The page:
I'm What?Ein Gott!
| Name: Sekés
Type: Moderately Synthetic and Agglutinative
Head Direction: Mixed (leaning towards initial)
Number of genders: Six
Setting and InfoEdit
Sekés is meant to be as naturalistic as possible a conlang. It has a bundle of somewhat unusual features (multi-areal affricates, palatal and postalveolar contrasting features, six/seven places of articulation, 9-vowel system) combined with rather commonplace ones (affricates, gemination, split-ergative system and others). It's designed towards realism, fluidity, plausibility and general believability. I plan to make Sekés a language that looks like it could've been plucked off the continents down here.
Note to all greedy idiots from the Germanosphere to which I am related: Hans, no way you stealing this.
|Plosives||p (p)||b (b)||t (t)||d (d)||ʈ (tr)||ɖ (dr)||c (c)||ɟ (j)||k (k)||g (g)||q (q)||( g ) (qg)1||(ʔ)1|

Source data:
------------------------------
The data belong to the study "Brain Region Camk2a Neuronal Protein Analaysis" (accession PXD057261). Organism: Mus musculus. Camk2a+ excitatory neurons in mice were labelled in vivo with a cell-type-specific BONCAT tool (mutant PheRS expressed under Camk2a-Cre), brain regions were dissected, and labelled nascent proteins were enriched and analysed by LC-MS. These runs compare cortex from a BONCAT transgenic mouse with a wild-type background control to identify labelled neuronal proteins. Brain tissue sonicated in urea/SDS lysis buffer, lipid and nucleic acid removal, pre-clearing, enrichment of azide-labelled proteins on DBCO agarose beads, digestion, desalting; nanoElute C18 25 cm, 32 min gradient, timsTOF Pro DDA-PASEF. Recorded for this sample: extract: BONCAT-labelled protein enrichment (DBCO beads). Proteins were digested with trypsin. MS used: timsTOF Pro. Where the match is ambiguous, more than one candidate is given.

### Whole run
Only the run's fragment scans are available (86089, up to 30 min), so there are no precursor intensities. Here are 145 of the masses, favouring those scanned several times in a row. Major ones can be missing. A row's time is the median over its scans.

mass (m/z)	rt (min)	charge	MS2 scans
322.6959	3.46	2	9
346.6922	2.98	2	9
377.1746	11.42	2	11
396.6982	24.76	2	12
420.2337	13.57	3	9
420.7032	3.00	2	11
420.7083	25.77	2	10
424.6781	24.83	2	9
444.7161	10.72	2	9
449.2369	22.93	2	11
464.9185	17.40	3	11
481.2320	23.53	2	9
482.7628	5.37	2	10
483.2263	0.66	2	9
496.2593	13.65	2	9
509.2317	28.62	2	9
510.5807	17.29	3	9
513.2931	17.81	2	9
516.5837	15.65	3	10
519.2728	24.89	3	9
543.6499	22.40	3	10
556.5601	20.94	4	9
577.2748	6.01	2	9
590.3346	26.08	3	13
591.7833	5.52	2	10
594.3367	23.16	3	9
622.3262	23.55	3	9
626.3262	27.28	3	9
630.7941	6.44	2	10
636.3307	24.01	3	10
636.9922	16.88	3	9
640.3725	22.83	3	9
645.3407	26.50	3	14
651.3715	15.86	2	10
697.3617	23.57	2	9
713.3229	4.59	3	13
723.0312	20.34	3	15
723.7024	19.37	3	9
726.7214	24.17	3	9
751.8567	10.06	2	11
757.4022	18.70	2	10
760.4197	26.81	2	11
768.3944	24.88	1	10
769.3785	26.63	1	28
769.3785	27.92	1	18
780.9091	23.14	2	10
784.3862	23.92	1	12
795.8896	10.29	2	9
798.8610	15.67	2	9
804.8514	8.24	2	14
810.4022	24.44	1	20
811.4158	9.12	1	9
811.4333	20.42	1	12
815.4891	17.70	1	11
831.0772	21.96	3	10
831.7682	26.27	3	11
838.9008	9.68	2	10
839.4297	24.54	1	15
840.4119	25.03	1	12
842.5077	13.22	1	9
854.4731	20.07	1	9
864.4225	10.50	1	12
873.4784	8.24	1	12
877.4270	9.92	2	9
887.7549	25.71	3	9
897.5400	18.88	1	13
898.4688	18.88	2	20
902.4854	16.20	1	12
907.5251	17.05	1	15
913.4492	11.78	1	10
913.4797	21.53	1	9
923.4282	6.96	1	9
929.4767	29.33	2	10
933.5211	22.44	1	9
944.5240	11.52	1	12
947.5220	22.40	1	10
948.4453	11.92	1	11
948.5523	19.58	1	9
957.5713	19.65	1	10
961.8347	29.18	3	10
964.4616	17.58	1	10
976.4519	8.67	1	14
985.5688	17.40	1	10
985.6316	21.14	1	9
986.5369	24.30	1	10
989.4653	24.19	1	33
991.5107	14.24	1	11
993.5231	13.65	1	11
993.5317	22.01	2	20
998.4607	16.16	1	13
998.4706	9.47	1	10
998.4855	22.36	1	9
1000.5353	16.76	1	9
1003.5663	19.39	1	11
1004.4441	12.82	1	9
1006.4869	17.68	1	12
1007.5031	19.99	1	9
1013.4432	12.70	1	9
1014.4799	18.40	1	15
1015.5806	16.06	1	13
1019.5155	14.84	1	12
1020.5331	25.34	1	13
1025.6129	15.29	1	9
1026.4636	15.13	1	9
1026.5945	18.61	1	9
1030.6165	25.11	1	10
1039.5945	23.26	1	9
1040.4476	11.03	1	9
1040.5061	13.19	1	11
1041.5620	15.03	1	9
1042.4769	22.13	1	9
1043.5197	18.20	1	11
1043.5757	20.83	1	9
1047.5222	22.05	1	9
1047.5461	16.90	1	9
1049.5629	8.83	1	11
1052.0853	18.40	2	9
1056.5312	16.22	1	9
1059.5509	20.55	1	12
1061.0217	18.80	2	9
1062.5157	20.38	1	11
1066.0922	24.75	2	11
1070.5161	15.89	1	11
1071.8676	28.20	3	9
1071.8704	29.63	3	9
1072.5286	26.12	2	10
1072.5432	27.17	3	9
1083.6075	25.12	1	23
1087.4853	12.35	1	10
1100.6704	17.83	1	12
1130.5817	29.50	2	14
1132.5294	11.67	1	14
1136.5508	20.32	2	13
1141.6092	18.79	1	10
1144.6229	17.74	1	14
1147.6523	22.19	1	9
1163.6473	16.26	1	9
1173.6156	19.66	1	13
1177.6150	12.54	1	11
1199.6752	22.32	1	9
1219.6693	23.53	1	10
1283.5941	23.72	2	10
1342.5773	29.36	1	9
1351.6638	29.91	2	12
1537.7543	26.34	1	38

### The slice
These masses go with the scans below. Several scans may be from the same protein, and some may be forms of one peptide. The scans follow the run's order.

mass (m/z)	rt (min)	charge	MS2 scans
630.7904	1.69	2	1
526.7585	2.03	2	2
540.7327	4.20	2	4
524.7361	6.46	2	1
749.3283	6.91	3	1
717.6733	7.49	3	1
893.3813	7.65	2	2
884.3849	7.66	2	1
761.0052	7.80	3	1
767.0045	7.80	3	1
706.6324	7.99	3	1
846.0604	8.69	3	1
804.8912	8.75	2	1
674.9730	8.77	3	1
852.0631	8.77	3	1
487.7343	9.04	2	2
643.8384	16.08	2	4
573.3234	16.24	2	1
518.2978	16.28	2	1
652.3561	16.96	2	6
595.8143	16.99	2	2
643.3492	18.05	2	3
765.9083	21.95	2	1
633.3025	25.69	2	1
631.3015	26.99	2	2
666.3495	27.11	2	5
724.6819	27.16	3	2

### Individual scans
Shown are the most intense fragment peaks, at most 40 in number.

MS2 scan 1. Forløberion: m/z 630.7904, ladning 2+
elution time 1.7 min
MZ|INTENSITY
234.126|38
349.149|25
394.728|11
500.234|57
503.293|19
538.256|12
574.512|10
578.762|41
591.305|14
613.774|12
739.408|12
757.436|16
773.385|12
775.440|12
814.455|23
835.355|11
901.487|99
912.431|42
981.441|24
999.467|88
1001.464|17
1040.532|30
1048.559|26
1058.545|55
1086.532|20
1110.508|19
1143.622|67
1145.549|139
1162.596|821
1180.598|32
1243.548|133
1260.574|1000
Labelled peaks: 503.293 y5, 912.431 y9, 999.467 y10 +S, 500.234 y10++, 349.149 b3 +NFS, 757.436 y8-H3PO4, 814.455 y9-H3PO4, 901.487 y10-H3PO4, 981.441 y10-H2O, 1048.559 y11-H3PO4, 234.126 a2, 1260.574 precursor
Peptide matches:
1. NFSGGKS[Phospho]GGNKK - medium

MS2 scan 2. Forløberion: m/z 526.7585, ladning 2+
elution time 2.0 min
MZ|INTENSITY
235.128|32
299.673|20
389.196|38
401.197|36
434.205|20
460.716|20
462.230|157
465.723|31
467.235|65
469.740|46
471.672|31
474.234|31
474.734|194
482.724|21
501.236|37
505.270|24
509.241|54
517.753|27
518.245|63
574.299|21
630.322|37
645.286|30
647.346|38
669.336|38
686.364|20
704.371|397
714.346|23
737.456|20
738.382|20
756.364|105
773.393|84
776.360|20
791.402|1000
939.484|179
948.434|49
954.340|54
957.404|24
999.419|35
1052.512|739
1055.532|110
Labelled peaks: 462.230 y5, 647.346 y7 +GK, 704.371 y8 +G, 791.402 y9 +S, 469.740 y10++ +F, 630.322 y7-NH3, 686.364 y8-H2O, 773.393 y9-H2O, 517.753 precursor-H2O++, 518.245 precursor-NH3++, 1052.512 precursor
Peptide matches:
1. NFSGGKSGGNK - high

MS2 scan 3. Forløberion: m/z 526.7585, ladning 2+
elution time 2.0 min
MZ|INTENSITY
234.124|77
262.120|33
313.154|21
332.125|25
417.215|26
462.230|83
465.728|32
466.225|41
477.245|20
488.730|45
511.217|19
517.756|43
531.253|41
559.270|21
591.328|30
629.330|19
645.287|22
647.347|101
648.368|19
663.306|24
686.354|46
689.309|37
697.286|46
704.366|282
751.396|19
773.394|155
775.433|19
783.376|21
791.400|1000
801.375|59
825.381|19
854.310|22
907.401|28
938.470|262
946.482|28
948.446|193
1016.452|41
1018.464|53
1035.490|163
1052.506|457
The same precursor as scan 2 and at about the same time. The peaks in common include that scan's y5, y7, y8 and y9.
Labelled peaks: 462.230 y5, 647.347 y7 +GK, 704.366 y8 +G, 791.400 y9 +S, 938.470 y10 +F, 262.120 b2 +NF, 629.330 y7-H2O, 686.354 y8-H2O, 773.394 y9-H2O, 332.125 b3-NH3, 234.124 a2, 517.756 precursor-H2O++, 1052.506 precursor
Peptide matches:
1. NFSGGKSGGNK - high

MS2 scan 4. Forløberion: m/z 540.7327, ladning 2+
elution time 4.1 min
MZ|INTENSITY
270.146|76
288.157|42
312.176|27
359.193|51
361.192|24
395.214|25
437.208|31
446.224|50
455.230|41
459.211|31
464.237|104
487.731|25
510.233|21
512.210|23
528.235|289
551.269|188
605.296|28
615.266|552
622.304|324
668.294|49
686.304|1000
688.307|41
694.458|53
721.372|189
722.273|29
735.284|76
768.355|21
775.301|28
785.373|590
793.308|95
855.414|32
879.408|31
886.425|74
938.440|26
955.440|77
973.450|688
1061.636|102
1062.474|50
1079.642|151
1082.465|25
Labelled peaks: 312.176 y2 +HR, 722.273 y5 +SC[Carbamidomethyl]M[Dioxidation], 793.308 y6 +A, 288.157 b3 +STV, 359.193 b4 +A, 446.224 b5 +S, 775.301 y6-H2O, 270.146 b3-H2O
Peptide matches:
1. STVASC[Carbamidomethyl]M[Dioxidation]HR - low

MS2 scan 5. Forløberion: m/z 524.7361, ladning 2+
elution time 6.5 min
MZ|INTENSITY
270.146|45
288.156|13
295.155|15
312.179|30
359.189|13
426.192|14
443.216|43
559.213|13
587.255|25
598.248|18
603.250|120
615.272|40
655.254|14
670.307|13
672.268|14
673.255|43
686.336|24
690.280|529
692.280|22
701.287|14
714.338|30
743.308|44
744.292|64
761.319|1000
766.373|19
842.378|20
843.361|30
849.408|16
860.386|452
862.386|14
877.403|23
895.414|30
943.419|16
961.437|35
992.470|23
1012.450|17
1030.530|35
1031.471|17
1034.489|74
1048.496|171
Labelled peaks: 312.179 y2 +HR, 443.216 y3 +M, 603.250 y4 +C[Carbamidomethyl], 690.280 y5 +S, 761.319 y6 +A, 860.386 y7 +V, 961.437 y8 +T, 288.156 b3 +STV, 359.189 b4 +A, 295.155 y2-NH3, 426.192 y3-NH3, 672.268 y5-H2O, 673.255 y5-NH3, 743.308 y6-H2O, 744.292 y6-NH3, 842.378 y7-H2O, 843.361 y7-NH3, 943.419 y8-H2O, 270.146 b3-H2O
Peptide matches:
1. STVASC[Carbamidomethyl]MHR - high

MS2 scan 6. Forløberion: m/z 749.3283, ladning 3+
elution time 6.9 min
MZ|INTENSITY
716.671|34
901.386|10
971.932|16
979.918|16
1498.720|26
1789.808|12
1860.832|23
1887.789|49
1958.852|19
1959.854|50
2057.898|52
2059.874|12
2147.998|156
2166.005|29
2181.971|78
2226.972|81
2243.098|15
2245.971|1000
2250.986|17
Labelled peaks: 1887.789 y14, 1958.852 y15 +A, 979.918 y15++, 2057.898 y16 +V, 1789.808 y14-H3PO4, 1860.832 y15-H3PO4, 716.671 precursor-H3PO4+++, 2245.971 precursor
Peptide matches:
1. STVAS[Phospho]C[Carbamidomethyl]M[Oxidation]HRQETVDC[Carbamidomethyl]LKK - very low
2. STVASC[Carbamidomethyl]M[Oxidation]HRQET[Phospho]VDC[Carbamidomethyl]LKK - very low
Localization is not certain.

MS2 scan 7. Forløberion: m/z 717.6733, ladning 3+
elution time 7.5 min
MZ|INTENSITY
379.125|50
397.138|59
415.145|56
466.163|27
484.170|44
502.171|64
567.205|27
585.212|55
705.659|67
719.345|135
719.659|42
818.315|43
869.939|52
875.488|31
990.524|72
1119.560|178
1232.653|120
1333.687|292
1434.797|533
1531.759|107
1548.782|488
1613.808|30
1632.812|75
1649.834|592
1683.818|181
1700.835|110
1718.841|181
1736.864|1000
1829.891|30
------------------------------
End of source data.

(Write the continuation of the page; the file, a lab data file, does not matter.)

|Affricates||p͡f (pf)||b͡v (bv)1||t͡s (ts)||d͡z (dz)||t͡ʃ (tsh)||d͡ʒ (dzh)|
|Fricatives||f (f )||v (v )||s (s)||z (z)||ʃ (sh)||ʒ (zh)||ç (hj)||ʝ (jy)||x (h)||χ (qh)|
|Lateral Fricatives||ɬ (ll )|
|Nasals||m̥ (mh)||m (m)||n̥ (nh)||n (n)|
|Trills||r (r )||r (rh)|
|Flaps / taps|
|Glides||Approxim.||j (y )|
|Lateral Appr.||l (l )|
1These do not occur outside of sound changes and are not found in native words.
All double consonants (except double " l ") are pronounced as geminate. As an aesthetically more appealing way to write certain geminates, the first consonant of each di/trigraph is doubled (jjy, tts, ppf, qqh)
|Front||Near front||Central||Near back||Back|
|Close||i (i )||y (ü)||ɨ (é)||u (u)|
|Open-mid||ɛ (e)||œ (ö)||ɔ (o)|
All vowels are monothongs
Phonotactics and MorphophonologyEdit
The syllable structure of Sekés is a maximal:
|Maximal Syllable Structure|
"C" represents any non-trill, non-nasal, non-lateral fricative or non-approximant consonant and "N" represents vowels, trills, nasals, lateral fricatives and approximant. Syllables sometimes tend to be "CCV", "CV", "VC" or even just plain "V" and words generally tend to end in a consonant.
Morphophonology, Morphological Sound ChangesEdit
Sekés employs multiple regularised, morphological sound changes.